Kamie Moore and her daughter, Cassidy, 9, scribbled messages on a pink helium balloon Saturday at The Zoe Foundation’s Shana Rae Project’s first Walk to Remember at the LSU Rural Life Museum.
“Happy Birthday Madelyn,” Kamie Moore, Madelyn’s mother, wrote.
“I love you,” added Cassidy, Madelyn’s sister.
The mother and daughter pair, other members of their immediate family, and about 50 others gathered in a semicircle following a reading of baby names, and released balloons into the air in memory of the babies who had died.
In recognition of Pregnancy and Infant Loss Awareness Month, The Zoe Foundation’s Shana Rae Project hosted the group’s inaugural walk in Baton Rouge.
“The purpose of the event is to provide emotional support for Louisiana families who have experienced the loss of a baby,” said Kayla Johnson, the founder and director of The Zoe Foundation.
“We’re in the business of saving lives,” Johnson added. “We save the lives of grieving parents.
“We just want to take away the financial burden so they can just grieve, and hook them up with other people so they don’t feel alone,” Johnson said.
The Zoe Foundation, which is headquartered in Savannah, Ga., is a 501(c)(3) nonprofit organization that provides financial support by assisting with infant burial or cremation expenses, and provides emotional support through local groups and peer connections.
Johnson, who grew up in Baton Rouge, said she hoped the walk would bring awareness to the Shana Rae Project, or the Louisiana Chapter of the Zoe Foundation, which was formed following a high volume of requests for assistance from Louisiana families.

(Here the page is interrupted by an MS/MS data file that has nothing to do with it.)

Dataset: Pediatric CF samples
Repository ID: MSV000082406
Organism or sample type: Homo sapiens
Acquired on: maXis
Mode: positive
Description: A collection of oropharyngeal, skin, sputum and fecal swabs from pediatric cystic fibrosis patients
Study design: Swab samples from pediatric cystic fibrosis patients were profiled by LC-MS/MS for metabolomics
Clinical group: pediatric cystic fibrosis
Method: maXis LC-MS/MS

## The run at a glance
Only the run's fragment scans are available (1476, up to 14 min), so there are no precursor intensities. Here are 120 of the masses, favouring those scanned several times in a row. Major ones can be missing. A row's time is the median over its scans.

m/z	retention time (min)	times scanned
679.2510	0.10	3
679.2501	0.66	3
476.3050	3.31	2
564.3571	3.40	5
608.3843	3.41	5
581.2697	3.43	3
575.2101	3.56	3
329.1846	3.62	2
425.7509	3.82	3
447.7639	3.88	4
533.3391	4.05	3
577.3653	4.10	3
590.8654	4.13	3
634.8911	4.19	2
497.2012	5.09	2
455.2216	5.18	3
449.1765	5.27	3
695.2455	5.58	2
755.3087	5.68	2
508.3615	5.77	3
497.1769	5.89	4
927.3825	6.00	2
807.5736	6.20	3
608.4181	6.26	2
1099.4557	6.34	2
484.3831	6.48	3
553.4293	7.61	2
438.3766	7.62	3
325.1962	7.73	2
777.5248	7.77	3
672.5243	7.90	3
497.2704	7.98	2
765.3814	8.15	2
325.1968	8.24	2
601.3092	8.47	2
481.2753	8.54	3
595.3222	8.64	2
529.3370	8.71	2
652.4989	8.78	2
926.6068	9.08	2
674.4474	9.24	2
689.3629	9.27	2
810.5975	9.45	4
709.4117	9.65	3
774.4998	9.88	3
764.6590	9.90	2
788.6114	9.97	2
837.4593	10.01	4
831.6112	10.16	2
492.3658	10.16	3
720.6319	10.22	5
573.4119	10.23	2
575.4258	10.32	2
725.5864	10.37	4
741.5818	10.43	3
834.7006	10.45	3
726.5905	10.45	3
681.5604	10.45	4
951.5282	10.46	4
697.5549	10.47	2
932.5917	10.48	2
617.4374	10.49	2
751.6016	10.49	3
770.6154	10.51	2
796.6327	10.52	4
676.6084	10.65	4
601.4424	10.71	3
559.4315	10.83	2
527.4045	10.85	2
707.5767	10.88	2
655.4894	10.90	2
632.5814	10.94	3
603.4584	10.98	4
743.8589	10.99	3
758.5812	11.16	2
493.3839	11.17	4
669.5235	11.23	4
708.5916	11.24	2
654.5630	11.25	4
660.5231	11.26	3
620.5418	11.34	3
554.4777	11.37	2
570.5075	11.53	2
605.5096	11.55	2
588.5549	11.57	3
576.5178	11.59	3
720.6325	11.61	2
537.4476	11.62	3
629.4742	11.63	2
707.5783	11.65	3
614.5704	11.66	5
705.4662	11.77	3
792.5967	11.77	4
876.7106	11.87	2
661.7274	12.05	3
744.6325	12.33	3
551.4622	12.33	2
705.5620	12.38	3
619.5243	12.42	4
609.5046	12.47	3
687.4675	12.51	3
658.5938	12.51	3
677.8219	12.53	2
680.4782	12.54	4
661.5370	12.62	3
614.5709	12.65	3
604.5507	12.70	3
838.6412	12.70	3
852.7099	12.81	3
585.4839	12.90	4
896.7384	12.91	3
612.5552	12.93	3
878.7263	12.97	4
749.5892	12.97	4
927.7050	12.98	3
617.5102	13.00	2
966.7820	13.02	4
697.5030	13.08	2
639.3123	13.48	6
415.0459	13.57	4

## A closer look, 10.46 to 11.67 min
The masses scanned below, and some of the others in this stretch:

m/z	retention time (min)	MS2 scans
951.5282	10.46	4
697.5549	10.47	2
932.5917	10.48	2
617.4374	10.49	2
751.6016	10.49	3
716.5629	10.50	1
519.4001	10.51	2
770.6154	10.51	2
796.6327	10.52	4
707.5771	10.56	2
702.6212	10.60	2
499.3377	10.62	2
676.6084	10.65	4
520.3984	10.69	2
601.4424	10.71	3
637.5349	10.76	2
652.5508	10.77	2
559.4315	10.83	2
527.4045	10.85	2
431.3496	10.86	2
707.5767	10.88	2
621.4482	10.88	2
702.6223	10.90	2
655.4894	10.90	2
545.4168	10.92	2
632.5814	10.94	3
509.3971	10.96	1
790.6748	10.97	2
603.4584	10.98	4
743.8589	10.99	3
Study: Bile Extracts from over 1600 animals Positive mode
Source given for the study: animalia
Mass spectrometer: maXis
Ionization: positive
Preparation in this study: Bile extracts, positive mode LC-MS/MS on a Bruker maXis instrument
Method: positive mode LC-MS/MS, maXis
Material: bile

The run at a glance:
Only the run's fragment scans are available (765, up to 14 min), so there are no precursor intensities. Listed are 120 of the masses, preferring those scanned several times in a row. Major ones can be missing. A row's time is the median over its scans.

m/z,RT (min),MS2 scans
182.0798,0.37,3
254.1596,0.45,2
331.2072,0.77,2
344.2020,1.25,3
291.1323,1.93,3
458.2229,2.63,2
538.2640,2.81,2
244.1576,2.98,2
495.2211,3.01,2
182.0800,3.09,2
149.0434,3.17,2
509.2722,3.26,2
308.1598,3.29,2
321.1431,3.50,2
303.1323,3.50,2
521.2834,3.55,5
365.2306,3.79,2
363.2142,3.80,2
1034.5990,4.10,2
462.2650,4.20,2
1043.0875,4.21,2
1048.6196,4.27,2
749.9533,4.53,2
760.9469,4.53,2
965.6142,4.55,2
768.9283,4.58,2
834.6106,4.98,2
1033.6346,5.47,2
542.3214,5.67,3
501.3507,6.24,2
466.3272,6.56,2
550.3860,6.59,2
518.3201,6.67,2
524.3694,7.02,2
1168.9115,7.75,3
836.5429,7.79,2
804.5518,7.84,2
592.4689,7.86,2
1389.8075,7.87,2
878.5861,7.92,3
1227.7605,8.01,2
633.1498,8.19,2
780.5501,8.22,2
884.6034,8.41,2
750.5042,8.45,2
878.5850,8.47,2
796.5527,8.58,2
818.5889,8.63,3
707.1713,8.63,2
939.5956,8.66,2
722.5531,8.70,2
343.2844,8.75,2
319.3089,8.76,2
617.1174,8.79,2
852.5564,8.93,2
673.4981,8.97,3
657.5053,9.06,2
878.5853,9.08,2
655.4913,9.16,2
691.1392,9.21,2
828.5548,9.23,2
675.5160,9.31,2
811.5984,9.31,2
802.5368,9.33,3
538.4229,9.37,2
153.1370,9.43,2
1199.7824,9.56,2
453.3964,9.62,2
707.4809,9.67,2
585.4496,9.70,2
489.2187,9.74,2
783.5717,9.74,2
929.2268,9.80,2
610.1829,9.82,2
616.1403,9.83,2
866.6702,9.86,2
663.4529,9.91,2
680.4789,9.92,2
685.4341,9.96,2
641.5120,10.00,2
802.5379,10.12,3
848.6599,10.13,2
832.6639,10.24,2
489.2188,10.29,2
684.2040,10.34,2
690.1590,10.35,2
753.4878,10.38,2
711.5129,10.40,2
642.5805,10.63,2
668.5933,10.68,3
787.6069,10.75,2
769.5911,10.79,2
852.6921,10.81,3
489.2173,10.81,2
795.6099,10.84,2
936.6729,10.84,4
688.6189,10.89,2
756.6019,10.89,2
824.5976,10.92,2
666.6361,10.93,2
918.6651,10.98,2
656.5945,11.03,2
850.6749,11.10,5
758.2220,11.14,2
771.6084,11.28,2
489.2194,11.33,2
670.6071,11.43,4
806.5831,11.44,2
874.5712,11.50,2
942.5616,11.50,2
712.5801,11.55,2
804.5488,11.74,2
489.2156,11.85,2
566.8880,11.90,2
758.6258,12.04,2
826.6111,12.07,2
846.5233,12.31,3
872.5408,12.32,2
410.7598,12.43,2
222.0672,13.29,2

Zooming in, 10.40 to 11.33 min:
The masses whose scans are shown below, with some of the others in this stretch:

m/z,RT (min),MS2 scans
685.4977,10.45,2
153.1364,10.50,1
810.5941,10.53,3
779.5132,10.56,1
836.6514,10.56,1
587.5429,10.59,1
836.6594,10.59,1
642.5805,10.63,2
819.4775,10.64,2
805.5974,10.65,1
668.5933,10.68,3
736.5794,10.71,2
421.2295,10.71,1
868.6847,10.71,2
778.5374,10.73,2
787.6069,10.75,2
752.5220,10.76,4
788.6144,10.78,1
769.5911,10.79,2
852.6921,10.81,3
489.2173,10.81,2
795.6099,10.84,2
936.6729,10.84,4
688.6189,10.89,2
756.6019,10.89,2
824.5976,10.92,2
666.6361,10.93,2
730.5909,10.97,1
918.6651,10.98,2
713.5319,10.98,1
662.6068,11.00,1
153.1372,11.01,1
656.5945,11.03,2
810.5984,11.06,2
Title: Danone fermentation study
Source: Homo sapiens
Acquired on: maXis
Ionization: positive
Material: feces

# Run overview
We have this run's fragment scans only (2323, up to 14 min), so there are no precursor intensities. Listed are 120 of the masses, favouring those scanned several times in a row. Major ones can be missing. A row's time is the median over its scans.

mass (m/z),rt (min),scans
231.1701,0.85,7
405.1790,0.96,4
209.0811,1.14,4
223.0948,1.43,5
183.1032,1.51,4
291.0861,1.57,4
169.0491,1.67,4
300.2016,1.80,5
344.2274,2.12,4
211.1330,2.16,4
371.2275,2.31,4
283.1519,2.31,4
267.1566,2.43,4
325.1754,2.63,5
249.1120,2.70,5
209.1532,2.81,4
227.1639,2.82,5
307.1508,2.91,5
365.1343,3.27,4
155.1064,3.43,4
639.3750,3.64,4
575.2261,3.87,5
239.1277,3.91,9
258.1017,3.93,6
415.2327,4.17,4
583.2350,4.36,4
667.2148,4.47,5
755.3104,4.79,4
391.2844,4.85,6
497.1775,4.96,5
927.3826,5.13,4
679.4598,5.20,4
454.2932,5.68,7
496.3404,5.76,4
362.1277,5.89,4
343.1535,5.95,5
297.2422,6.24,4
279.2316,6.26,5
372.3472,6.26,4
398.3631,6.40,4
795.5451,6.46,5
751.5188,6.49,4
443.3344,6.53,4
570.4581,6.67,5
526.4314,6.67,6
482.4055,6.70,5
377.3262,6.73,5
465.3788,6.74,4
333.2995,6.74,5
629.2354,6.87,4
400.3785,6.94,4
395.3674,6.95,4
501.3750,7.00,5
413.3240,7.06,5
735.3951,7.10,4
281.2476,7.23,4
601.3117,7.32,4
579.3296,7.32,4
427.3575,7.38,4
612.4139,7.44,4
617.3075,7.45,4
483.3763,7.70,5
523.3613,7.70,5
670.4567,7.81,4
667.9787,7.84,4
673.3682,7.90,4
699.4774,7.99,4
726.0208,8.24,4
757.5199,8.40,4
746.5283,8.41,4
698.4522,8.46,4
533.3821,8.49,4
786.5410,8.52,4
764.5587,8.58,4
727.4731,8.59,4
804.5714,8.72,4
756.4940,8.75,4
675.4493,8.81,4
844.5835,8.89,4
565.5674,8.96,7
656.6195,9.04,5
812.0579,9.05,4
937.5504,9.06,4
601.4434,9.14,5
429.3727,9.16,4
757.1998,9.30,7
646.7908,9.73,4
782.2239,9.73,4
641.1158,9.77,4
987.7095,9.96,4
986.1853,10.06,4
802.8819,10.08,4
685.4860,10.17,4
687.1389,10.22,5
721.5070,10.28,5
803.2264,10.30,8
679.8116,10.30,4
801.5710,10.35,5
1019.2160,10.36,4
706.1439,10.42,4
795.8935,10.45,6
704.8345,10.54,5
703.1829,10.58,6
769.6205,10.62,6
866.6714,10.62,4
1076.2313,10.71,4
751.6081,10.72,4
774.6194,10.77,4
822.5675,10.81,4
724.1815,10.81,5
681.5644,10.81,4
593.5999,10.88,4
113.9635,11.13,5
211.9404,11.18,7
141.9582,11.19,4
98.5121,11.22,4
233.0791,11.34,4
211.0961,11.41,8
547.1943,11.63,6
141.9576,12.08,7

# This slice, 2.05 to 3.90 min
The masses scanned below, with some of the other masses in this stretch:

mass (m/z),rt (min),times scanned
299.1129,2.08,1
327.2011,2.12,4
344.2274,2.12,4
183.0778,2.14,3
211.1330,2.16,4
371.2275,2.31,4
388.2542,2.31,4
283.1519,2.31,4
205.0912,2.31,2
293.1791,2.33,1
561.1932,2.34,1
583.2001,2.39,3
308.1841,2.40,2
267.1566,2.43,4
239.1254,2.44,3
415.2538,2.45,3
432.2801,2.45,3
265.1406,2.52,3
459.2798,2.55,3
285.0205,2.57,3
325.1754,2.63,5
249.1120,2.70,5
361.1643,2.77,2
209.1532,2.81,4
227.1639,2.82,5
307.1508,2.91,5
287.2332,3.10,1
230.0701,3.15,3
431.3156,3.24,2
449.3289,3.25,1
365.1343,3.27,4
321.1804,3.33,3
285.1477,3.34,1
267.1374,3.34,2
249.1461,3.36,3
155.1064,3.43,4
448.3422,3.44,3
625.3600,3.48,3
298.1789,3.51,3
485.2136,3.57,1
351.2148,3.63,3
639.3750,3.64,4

Erin Bourgeois agreed to be the Louisiana coordinator, and the Shana Rae Project was formed in March. Since then, Shana Rae Project has reached out to many families and continues to offer financial and emotional support for Louisiana families experiencing the loss of a baby.
Bourgeois said she was surprised when she was looking for something or someone to help her following her daughter’s death, but found “there was nothing.”
Not only was there no one to help financially, but, Bourgeois said, there was no one available, for instance, to offer ideas on how to plan an infant’s funeral service.
Ashley DeVall, whose daughter, Audrie Claire, was stillborn, agrees.
To help families losing a child become better prepared to deal with the process, DeVall said, she is hoping to partner with Woman’s Hospital to provide parents who lose a child with a memory box. One of the items inside of the box would be a list of psalms to include at the funeral service, and ideas on how to plan a baby’s funeral.
“It never dawned on me that I’d have to plan an infant funeral,” DeVall said.
“I was in so much shock, I didn’t know what I was going to do for the funeral,” DeVall recalled.
DeVall said she felt alone following her daughter’s death, but reached out to family members for help. She said she first learned of the Shana Rae Project about four or five months ago through Facebook. She gathered relatives and friends together who donned buttons with Audrie’s photo, and attended Saturday’s gathering.
“I try to do everything I can to honor my daughter and her memory,” DeVall said, adding that she gets to help other families grieving the death of an infant.
“Even though she’s not here, I feel like that was her reason, her purpose,” DeVall said.
The event also featured special music, and a leisurely walk through the LSU Rural Life Museum trails in remembrance of lost little ones.
Debbie Fowler, a childbirth and parental loss educator, said she came to the event to walk “in memory of all of the babies I’ve taken care of.
“I think it’s important to remember,” Fowler said. “We always take pictures of the first day of school and stuff but these people don’t have anything like that.”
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